Horror is subjective. Different people are afraid of different things. But one thing that nearly all people are afraid of is death. While one’s own death can be a fearful prospect, the death of a loved one – especially an innocent baby – is the utmost in soul-wringing terror. In Kealan Patrick Burke’s newest novella, Blanky, one man finds out that there still is something even more horrifying than death…
Blanky’s official synopsis
In the wake of his infant daughter’s tragic death, Steve Brannigan is struggling to keep himself together. Estranged from his wife, who refuses to be inside the house where the unthinkable happened, and unable to work, he seeks solace in an endless parade of old sitcoms and a bottle of bourbon.
Until one night he hears a sound from his daughter’s old room, a room now stripped bare of anything that identified it as hers…except for her security blanket, affectionately known as Blanky.
Blanky, old and frayed, with its antiquated patchwork of badly sewn rabbits with black button eyes, who appear to be staring at the viewer…
Blanky, purchased from a strange old man at an antique stall selling “BABY CLOSE” at a discount.
The presence of Blanky in his dead daughter’s room heralds nothing short of an unspeakable nightmare that threatens to take away what little light remains in Steve’s shattered world.
Because his daughter loved Blanky so much, he buried her with it.
About The Author
Born and raised in Ireland, Kealan Patrick Burke was a horror lover from a very early age. Between the stories and legends told of his native country, his horror-loving mother and being surrounded by storytellers of all ages and relations, Burke was destined to follow the path of the genre writer. At this time, he has written over 100 short stories, six collections, edited four acclaimed anthologies and published five novels, including Turtle Boy, which won the Bram Stoker Award in 2004. You can read Turtle Boy as well as other samples of his fiction, for free at his website.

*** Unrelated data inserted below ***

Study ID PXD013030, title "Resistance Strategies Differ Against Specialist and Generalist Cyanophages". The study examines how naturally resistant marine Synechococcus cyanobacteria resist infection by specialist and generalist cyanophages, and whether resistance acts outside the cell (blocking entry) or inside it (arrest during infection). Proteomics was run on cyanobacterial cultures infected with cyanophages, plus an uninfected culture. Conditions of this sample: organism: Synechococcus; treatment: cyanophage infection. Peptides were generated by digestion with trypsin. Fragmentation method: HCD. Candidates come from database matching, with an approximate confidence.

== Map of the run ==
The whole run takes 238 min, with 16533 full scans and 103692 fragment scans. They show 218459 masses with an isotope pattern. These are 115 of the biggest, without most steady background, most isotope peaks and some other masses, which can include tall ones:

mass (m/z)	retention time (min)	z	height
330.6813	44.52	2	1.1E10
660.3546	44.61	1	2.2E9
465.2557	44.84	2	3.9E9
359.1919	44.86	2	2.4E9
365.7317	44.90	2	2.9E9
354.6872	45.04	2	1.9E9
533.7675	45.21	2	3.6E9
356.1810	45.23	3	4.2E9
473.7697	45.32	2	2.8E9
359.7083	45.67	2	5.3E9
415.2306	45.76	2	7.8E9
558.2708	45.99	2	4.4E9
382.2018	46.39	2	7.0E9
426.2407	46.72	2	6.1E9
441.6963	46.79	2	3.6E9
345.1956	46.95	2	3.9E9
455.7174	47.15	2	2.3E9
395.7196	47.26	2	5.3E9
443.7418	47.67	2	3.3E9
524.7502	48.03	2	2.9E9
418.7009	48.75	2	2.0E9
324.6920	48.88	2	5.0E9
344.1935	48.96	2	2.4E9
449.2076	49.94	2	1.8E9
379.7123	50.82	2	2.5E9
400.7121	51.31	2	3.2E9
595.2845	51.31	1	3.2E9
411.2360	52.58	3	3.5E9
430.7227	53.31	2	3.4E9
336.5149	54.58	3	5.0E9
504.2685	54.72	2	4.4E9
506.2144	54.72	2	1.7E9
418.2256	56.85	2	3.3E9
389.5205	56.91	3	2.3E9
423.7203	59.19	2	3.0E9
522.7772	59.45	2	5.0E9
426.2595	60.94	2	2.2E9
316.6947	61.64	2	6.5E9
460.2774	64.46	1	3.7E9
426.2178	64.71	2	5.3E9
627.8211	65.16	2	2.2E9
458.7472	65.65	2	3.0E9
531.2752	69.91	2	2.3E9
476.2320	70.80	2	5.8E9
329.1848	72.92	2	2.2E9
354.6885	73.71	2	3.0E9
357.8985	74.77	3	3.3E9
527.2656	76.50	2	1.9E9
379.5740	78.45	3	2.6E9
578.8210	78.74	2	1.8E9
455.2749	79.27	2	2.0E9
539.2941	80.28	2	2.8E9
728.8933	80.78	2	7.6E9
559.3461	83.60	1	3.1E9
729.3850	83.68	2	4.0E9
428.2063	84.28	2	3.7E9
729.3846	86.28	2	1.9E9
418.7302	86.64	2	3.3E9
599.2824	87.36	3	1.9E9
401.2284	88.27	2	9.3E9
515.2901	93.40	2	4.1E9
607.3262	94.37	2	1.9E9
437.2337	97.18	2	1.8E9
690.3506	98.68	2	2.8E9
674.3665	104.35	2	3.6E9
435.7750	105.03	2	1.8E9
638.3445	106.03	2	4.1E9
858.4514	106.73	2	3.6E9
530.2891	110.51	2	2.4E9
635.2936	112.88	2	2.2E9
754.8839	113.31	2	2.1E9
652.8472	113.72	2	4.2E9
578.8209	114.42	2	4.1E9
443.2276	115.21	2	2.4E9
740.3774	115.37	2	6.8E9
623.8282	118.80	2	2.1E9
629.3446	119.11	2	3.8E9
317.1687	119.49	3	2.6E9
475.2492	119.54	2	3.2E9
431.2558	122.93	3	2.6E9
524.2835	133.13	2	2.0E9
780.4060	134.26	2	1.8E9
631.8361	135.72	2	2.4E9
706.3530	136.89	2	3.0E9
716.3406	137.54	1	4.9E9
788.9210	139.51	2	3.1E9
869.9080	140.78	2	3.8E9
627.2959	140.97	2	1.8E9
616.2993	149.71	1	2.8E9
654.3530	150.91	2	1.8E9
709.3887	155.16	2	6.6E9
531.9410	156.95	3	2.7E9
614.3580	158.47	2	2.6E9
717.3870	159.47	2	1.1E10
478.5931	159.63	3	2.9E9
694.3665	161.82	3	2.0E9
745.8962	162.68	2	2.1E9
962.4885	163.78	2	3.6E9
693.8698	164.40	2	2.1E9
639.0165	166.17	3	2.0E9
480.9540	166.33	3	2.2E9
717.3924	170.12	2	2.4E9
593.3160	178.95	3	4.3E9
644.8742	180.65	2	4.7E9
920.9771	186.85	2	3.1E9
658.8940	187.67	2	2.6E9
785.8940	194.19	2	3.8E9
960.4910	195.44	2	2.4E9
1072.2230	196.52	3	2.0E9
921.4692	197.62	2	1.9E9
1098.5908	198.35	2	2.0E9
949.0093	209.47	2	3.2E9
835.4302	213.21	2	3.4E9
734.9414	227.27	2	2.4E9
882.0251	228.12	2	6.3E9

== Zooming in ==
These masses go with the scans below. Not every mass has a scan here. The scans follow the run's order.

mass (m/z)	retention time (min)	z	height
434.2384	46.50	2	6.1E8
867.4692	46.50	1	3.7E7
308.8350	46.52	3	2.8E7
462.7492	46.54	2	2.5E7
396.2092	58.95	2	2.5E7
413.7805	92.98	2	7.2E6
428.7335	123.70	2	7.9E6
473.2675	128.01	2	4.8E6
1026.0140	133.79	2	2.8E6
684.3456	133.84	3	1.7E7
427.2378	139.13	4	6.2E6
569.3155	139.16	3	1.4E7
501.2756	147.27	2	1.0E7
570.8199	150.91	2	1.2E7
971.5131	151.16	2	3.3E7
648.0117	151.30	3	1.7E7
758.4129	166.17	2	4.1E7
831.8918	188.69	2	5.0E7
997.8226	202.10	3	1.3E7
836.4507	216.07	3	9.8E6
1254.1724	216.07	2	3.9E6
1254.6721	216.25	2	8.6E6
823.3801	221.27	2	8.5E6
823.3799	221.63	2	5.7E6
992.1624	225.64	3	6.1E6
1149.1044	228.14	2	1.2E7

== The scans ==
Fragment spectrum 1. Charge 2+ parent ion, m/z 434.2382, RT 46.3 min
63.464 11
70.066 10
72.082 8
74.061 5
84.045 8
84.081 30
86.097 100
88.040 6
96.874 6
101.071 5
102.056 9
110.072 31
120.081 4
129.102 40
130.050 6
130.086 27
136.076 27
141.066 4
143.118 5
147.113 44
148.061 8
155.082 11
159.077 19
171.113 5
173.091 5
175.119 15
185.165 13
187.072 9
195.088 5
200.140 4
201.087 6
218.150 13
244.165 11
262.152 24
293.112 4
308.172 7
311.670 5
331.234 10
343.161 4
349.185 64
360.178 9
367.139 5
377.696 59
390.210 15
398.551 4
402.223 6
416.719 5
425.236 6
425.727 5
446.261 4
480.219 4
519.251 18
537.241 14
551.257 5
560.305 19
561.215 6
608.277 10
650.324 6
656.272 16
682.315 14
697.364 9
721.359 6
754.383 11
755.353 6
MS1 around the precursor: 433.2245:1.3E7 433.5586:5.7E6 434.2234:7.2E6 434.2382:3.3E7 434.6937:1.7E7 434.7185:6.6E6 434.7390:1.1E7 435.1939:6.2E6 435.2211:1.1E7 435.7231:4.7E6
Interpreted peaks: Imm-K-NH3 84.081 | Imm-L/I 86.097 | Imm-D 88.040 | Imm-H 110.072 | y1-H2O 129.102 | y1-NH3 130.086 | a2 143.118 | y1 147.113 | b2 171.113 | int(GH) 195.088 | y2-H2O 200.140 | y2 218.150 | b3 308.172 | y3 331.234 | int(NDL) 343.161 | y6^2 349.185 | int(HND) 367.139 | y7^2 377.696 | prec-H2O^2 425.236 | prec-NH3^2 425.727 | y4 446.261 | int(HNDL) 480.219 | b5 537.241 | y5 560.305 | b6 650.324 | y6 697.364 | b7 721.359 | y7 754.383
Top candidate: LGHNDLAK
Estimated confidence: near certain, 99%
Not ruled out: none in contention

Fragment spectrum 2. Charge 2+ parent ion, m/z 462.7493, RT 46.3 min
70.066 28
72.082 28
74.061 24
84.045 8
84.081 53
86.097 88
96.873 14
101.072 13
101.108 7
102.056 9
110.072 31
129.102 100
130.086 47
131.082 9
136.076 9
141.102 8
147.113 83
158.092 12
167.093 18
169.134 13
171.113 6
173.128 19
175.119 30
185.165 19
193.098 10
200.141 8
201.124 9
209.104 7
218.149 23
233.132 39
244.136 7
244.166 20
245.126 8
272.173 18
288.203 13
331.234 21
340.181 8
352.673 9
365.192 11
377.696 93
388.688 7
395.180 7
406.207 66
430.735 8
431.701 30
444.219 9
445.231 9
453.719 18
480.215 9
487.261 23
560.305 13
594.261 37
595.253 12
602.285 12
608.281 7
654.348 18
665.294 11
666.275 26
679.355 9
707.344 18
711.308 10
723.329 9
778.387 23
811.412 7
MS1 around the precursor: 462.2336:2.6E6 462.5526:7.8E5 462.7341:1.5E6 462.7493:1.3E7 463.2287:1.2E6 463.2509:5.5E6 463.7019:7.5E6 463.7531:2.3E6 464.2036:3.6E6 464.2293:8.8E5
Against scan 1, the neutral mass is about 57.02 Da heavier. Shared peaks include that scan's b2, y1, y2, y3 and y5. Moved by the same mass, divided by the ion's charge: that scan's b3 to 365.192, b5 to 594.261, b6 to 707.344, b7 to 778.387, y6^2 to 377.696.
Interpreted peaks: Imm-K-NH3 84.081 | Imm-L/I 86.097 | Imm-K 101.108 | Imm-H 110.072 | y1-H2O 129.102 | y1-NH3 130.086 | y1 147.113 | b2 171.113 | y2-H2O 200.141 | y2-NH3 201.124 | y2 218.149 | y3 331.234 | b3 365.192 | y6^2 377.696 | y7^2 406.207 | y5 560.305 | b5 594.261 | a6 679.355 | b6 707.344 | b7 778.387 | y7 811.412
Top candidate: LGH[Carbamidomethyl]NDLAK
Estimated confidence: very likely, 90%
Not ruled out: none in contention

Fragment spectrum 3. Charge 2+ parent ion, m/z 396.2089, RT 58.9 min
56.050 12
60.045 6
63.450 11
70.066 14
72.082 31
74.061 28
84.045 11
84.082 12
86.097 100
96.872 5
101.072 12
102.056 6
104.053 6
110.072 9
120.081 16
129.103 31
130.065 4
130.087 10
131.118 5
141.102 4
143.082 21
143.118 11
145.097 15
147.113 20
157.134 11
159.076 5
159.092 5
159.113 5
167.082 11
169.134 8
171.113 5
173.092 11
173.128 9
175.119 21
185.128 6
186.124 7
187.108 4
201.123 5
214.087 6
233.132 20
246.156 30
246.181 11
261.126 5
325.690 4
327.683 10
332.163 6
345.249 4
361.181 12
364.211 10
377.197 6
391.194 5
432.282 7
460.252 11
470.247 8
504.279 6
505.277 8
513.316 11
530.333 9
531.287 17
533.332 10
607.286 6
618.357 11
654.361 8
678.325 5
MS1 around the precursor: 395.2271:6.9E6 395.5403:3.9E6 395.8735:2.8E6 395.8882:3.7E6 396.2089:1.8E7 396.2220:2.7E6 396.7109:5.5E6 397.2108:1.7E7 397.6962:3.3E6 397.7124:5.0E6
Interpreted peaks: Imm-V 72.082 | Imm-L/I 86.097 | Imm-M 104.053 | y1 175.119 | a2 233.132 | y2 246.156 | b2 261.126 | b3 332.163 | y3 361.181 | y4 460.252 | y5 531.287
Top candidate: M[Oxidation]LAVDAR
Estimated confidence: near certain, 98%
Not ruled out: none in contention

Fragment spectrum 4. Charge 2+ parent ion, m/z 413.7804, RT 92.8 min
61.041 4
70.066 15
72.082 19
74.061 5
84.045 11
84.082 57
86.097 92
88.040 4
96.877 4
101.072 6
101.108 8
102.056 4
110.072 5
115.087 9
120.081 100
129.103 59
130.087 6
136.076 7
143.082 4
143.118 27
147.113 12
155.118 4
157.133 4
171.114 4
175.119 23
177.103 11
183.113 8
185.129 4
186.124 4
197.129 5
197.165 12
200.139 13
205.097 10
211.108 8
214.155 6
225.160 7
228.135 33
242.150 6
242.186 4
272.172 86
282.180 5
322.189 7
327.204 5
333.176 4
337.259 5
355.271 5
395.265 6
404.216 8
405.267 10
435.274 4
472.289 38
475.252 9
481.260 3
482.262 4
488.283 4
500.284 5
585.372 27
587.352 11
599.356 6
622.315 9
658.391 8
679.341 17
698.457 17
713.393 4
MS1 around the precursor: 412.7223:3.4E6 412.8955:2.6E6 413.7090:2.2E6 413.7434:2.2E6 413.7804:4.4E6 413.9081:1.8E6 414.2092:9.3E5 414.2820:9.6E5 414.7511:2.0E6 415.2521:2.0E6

From start to finish, Blanky is a dreary, heartbreaking, depressing book to get through. The first few pages are lines upon lines of Steve Brannigan’s dismal, bleak existence after the loss of his infant daughter and the subsequent departure of his wife, who can’t stand to be in the house where her baby died. It was soul crushing and I had a hard time reading it, honestly. But as the story progressed, the anger at what happened began to overshadow the sorrow, and Steve became obsessed with what he felt had really happened to his daughter. Although it doesn’t seem possible, the baby’s limp, faded Blanky seems to have a mission to complete, and the force behind that task is something Steven doesn’t know if he can face, never mind stop.
As the story progressed, the tension amped up and I became almost obsessed to find out the true nature of Blanky, and I couldn’t put the story out of my mind, even after I read the final lines. I recommend Blanky to any horror readers who know how to work through the pain to get to the satisfying end result that we all have faith will be there in the end.